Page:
This book is written for practicing attorneys. It does not offer fanciful legal advice or complex legal strategies and assumes you have those requisite skills by the time you become a trial lawyer. Bettinger, no stranger to big cases, is both a trial attorney and medical doctor; but, it is his understanding of the importance of storytelling that motivates the listener to want to vote for your client. His recent $54 million verdict in a nursing home case gives him credibility.•

Rodney Nordstrom, Ph.D., J.D., is a trial consultant with his company Litigation Simulation Services located in Peoria, Illinois. The opinions expressed in this column are those of the author.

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  1. California Sex Offender Management Board (CASOMB) End of Year Report 2014. (page 13) Under the current system many local registering agencies are challenged just keeping up with registration paperwork. It takes an hour or more to process each registrant, the majority of whom are low risk offenders. As a result law enforcement cannot monitor higher risk offenders more intensively in the community due to the sheer numbers on the registry. Some of the consequences of lengthy and unnecessary registration requirements actually destabilize the life’s of registrants and those -such as families- whose lives are often substantially impacted. Such consequences are thought to raise levels of known risk factors while providing no discernible benefit in terms of community safety. The full report is available online at. http://www.casomb.org/index.cfm?pid=231 National Institute of Justice (NIJ) US Department of Justice Office of Justice Programs United States of America. The overall conclusion is that Megan’s law has had no demonstrated effect on sexual offenses in New Jersey, calling into question the justification for start-up and operational costs. Megan’s Law has had no effect on time to first rearrest for known sex offenders and has not reduced sexual reoffending. Neither has it had an impact on the type of sexual reoffense or first-time sexual offense. The study also found that the law had not reduced the number of victims of sexual offenses. The full report is available online at. https://www.ncjrs.gov/app/publications/abstract.aspx? ID=247350 The University of Chicago Press for The Booth School of Business of the University of Chicago and The University of Chicago Law School Article DOI: 10.1086/658483 Conclusion. The data in these three data sets do not strongly support the effectiveness of sex offender registries. The national panel data do not show a significant decrease in the rate of rape or the arrest rate for sexual abuse after implementation of a registry via the Internet. The BJS data that tracked individual sex offenders after their release in 1994 did not show that registration had a significantly negative effect on recidivism. And the D.C. crime data do not show that knowing the location of sex offenders by census block can help protect the locations of sexual abuse. This pattern of noneffectiveness across the data sets does not support the conclusion that sex offender registries are successful in meeting their objectives of increasing public safety and lowering recidivism rates. The full report is available online at. http://www.jstor.org/stable/full/10.1086/658483 These are not isolated conclusions but are the same outcomes in the majority of conclusions and reports on this subject from multiple government agencies and throughout the academic community. People, including the media and other organizations should not rely on and reiterate the statements and opinions of the legislators or other people as to the need for these laws because of the high recidivism rates and the high risk offenders pose to the public which simply is not true and is pure hyperbole and fiction. They should rely on facts and data collected and submitted in reports from the leading authorities and credible experts in the fields such as the following. California Sex Offender Management Board (CASOMB) Sex offender recidivism rate for a new sex offense is 0.8% (page 30) The full report is available online at http://www.cdcr.ca.gov/Adult_Research_Branch/Research_Documents/2014_Outcome_Evaluation_Report_7-6-2015.pdf California Sex Offender Management Board (CASOMB) (page 38) Sex offender recidivism rate for a new sex offense is 1.8% The full report is available online at. http://www.google.com/url?sa= t&source=web&cd=1&ved= 0CCEQFjAA&url=http%3A%2F% 2Fwww.cdcr.ca.gov%2FAdult_ Research_Branch%2FResearch_ documents%2FOutcome_ evaluation_Report_2013.pdf&ei= C9dSVePNF8HfoATX-IBo&usg=AFQjCNE9I6ueHz-o2mZUnuxLPTyiRdjDsQ Bureau of Justice Statistics 5 PERCENT OF SEX OFFENDERS REARRESTED FOR ANOTHER SEX CRIME WITHIN 3 YEARS OF PRISON RELEASE WASHINGTON, D.C. Within 3 years following their 1994 state prison release, 5.3 percent of sex offenders (men who had committed rape or sexual assault) were rearrested for another sex crime, the Justice Department’s Bureau of Justice Statistics (BJS) announced today. The full report is available online at. http://www.bjs.gov/content/pub/press/rsorp94pr.cfm Document title; A Model of Static and Dynamic Sex Offender Risk Assessment Author: Robert J. McGrath, Michael P. Lasher, Georgia F. Cumming Document No.: 236217 Date Received: October 2011 Award Number: 2008-DD-BX-0013 Findings: Study of 759 adult male offenders under community supervision Re-arrest rate: 4.6% after 3-year follow-up The sexual re-offense rates for the 746 released in 2005 are much lower than what many in the public have been led to expect or believe. These low re-offense rates appear to contradict a conventional wisdom that sex offenders have very high sexual re-offense rates. The full report is available online at. https://www.ncjrs.gov/pdffiles1/nij/grants/236217.pdf Document Title: SEX OFFENDER SENTENCING IN WASHINGTON STATE: RECIDIVISM RATES BY: Washington State Institute For Public Policy. A study of 4,091 sex offenders either released from prison or community supervision form 1994 to 1998 and examined for 5 years Findings: Sex Crime Recidivism Rate: 2.7% Link to Report: http://www.oncefallen.com/files/Washington_SO_Recid_2005.pdf Document Title: Indiana’s Recidivism Rates Decline for Third Consecutive Year BY: Indiana Department of Correction 2009. The recidivism rate for sex offenders returning on a new sex offense was 1.05%, one of the lowest in the nation. In a time when sex offenders continue to face additional post-release requirements that often result in their return to prison for violating technical rules such as registration and residency restrictions, the instances of sex offenders returning to prison due to the commitment of a new sex crime is extremely low. Findings: sex offenders returning on a new sex offense was 1.05% Link to Report: http://www.in.gov/idoc/files/RecidivismRelease.pdf Once again, These are not isolated conclusions but are the same outcomes in the majority of reports on this subject from multiple government agencies and throughout the academic community. No one can doubt that child sexual abuse is traumatic and devastating. The question is not whether the state has an interest in preventing such harm, but whether current laws are effective in doing so. Megan’s law is a failure and is destroying families and their children’s lives and is costing tax payers millions upon millions of dollars. The following is just one example of the estimated cost just to implement SORNA which many states refused to do. From Justice Policy Institute. Estimated cost to implement SORNA Here are some of the estimates made in 2009 expressed in 2014 current dollars: California, $66M; Florida, $34M; Illinois, $24M; New York, $35M; Pennsylvania, $22M; Texas, $44M. In 2014 dollars, Virginia’s estimate for implementation was $14M, and the annual operating cost after that would be $10M. For the US, the total is $547M. That’s over half a billion dollars – every year – for something that doesn’t work. http://www.justicepolicy.org/images/upload/08-08_FAC_SORNACosts_JJ.pdf. Attempting to use under-reporting to justify the existence of the registry is another myth, or a lie. This is another form of misinformation perpetrated by those who either have a fiduciary interest in continuing the unconstitutional treatment of a disfavored group or are seeking to justify their need for punishment for people who have already paid for their crime by loss of their freedom through incarceration and are now attempting to reenter society as honest citizens. When this information is placed into the public’s attention by naive media then you have to wonder if the media also falls into one of these two groups that are not truly interested in reporting the truth. Both of these groups of people that have that type of mentality can be classified as vigilantes, bullies, or sociopaths, and are responsible for the destruction of our constitutional values and the erosion of personal freedoms in this country. I think the media or other organizations need to do a in depth investigation into the false assumptions and false data that has been used to further these laws and to research all the collateral damages being caused by these laws and the unconstitutional injustices that are occurring across the country. They should include these injustices in their report so the public can be better informed on what is truly happening in this country on this subject. Thank you for your time.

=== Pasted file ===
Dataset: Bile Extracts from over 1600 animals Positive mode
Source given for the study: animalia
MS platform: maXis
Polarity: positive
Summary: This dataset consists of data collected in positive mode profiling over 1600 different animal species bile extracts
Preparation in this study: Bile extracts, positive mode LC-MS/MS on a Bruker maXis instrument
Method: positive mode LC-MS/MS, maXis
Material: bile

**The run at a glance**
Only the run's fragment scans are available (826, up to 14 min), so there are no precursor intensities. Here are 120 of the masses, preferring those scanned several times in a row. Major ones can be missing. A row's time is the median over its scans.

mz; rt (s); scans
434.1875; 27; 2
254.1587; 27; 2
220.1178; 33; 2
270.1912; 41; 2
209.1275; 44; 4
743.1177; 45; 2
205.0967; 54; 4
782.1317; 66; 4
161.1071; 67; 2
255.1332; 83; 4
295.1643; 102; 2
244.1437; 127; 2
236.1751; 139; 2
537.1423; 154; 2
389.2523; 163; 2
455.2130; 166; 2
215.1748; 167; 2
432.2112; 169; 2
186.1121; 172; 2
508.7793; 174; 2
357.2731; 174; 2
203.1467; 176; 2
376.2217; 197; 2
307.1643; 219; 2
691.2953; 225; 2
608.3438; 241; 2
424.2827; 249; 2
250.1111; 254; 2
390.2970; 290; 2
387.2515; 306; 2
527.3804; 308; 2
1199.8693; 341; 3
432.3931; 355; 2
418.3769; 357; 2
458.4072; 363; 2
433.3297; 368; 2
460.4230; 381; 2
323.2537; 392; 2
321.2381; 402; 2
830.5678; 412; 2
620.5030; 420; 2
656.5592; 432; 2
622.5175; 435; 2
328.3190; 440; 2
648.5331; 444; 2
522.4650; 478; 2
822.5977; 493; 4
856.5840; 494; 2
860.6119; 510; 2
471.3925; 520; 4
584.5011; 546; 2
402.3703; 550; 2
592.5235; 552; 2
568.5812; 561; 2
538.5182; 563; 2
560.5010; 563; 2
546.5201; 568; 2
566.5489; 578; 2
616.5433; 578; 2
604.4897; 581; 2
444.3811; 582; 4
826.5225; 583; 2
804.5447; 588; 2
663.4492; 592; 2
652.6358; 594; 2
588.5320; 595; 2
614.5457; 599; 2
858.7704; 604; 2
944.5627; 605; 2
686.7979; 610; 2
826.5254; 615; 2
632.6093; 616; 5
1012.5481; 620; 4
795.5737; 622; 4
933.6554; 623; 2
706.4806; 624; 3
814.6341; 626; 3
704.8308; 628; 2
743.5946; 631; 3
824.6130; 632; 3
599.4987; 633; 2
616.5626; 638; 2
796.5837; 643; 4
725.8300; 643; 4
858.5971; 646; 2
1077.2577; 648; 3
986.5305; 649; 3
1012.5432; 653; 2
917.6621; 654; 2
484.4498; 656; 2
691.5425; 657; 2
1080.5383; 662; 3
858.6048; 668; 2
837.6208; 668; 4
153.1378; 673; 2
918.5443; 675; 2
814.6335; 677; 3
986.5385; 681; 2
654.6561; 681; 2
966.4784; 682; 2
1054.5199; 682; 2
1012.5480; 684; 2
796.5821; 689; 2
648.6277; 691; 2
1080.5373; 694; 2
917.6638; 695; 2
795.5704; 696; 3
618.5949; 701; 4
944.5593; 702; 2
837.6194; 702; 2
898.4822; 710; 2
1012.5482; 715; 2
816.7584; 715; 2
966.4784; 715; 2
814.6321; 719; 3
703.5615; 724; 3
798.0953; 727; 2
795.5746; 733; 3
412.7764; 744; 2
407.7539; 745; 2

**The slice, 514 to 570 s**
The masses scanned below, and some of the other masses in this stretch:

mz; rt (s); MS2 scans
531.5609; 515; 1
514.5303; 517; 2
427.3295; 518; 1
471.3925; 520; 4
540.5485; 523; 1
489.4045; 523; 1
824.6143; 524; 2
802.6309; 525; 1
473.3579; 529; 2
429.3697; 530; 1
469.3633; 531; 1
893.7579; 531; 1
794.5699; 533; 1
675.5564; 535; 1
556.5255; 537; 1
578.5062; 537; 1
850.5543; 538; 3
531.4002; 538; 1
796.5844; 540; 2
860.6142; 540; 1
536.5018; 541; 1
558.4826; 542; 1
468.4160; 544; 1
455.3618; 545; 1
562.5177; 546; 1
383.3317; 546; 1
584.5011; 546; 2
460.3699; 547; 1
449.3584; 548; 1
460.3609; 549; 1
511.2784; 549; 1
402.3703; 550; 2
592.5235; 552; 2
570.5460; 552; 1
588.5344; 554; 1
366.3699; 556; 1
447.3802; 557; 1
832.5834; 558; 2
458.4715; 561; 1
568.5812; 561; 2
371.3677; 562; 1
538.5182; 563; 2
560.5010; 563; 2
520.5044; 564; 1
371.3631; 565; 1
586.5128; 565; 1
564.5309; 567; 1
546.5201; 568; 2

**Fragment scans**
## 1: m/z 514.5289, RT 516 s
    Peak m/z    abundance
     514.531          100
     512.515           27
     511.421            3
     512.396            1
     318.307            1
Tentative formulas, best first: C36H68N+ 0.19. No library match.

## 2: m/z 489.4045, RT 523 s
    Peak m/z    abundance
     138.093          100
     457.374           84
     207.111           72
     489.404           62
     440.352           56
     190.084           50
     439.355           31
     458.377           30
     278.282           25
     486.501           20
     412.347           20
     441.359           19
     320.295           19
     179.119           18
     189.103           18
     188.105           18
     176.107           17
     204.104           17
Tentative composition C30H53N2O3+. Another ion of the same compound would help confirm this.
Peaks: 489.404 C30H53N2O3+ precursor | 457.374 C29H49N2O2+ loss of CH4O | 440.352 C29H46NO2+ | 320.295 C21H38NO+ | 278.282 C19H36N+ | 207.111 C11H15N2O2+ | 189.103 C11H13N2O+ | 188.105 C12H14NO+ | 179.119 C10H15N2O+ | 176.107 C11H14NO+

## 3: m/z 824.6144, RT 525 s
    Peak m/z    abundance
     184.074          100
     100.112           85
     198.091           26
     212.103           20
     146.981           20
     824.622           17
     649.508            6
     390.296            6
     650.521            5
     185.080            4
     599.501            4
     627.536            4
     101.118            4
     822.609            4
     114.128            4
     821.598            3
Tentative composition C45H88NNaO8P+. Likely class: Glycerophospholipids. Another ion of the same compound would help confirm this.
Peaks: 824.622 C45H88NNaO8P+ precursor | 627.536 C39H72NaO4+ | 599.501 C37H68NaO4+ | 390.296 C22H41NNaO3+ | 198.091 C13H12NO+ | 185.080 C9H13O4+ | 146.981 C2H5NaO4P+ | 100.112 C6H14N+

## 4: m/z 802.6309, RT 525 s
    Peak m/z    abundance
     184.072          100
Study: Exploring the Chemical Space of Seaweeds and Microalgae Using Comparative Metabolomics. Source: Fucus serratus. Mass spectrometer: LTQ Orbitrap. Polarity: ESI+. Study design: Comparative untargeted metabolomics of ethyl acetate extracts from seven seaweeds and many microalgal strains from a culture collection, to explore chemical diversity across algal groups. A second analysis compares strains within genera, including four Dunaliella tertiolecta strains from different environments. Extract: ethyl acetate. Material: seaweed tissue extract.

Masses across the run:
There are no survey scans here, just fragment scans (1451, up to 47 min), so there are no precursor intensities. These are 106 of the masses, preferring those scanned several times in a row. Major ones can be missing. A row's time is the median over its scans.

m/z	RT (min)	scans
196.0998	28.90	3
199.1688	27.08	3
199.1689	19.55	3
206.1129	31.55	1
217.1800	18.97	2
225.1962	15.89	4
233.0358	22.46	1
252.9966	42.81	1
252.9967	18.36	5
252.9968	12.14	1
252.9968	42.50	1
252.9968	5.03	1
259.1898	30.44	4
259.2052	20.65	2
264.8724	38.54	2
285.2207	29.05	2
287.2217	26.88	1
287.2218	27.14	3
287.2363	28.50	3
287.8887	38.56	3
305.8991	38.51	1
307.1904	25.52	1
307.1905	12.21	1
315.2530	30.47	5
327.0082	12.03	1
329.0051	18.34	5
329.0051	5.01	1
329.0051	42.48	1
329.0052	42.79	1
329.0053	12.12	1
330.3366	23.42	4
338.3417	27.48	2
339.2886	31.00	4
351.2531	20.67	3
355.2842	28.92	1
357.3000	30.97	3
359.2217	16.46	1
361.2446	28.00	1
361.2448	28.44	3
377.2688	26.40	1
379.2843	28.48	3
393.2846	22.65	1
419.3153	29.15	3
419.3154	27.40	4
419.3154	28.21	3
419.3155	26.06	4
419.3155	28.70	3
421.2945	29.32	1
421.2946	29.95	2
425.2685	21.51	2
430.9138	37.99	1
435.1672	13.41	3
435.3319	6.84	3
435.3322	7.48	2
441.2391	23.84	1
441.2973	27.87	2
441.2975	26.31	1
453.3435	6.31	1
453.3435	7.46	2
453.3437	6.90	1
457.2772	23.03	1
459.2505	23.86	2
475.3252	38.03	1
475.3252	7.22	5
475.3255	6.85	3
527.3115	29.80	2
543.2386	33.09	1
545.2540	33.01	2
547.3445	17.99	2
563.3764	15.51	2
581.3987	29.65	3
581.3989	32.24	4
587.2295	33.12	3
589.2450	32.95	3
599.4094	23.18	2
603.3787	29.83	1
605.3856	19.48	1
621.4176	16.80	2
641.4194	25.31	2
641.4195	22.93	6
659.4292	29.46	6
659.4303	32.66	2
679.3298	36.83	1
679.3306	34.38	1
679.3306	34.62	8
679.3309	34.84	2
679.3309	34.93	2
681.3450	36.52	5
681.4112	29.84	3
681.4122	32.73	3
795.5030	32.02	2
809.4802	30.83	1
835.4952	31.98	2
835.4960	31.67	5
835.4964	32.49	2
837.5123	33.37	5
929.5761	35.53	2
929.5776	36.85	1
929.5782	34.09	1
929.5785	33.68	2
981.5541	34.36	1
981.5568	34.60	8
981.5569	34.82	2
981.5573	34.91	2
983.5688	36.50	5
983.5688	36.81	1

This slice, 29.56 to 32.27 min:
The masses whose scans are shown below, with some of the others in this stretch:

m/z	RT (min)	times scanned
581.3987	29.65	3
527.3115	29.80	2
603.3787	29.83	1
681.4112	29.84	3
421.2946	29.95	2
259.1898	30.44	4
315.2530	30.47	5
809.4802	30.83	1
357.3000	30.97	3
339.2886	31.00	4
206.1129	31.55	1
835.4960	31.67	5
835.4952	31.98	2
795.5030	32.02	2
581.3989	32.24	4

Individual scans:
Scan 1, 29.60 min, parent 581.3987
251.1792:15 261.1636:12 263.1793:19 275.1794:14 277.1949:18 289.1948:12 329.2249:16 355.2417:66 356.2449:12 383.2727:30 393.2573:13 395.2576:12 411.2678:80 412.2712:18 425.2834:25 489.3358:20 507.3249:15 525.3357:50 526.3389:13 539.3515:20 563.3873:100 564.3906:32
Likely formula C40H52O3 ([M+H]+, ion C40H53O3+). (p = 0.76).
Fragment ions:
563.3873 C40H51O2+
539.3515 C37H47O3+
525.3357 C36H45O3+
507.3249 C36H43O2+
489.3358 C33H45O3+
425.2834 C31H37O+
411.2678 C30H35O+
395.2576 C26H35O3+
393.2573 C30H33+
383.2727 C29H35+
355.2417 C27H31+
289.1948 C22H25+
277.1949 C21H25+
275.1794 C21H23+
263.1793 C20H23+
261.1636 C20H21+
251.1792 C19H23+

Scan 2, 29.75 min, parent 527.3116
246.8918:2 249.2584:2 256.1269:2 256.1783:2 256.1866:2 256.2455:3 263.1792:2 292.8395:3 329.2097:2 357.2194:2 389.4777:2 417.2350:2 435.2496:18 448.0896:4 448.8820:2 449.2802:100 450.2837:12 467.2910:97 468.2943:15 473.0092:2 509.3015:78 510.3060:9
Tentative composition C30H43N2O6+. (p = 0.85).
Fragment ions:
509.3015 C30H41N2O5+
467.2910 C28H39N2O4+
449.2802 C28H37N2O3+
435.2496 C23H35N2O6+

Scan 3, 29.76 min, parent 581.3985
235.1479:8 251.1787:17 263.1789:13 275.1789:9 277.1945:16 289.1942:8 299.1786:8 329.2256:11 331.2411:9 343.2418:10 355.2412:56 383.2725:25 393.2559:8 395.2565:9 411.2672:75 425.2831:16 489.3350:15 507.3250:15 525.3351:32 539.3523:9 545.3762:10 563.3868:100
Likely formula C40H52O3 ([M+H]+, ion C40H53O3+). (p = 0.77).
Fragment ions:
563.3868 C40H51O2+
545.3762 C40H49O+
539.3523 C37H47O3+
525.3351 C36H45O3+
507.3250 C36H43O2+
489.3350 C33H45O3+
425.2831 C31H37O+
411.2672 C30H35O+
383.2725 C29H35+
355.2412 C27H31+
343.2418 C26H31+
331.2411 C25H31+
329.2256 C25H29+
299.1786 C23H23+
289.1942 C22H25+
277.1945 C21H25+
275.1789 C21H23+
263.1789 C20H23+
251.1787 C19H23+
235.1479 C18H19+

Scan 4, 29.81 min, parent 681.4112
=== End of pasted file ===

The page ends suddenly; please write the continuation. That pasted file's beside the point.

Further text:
2. Freedom as granted in the Constitution cannot be summarily disallowed without Due Process. Unable to to to the gym, church, bowling alley? What is this 1984 level nonsense? Congrats to Brian for having the courage to say that this was enough! and Congrats to the ACLU on the win!

  3. America's hyper-phobia about convicted sex offenders must end! Politicians must stop pandering to knee-jerk public hysteria. And the public needs to learn the facts. Research by the California Sex Offender Management Board as shown a recidivism rate for convicted sex offenders of less than 1%. Less than 1%! Furthermore, research shows that by year 17 after their conviction, a convicted sex offender is no more likely to commit a new sex offense than any other member of the public. Put away your torches and pitchforks. Get the facts. Stop hysteria.

  4. He was convicted 23 years ago. How old was he then? He probably was a juvenile. People do stupid things, especially before their brain is fully developed. Why are we continuing to punish him in 2016? If he hasn't re-offended by now, it's very, very unlikely he ever will. He paid for his mistake sufficiently. Let him live his life in peace.

  5. This year, Notre Dame actually enrolled an equal amount of male and female students.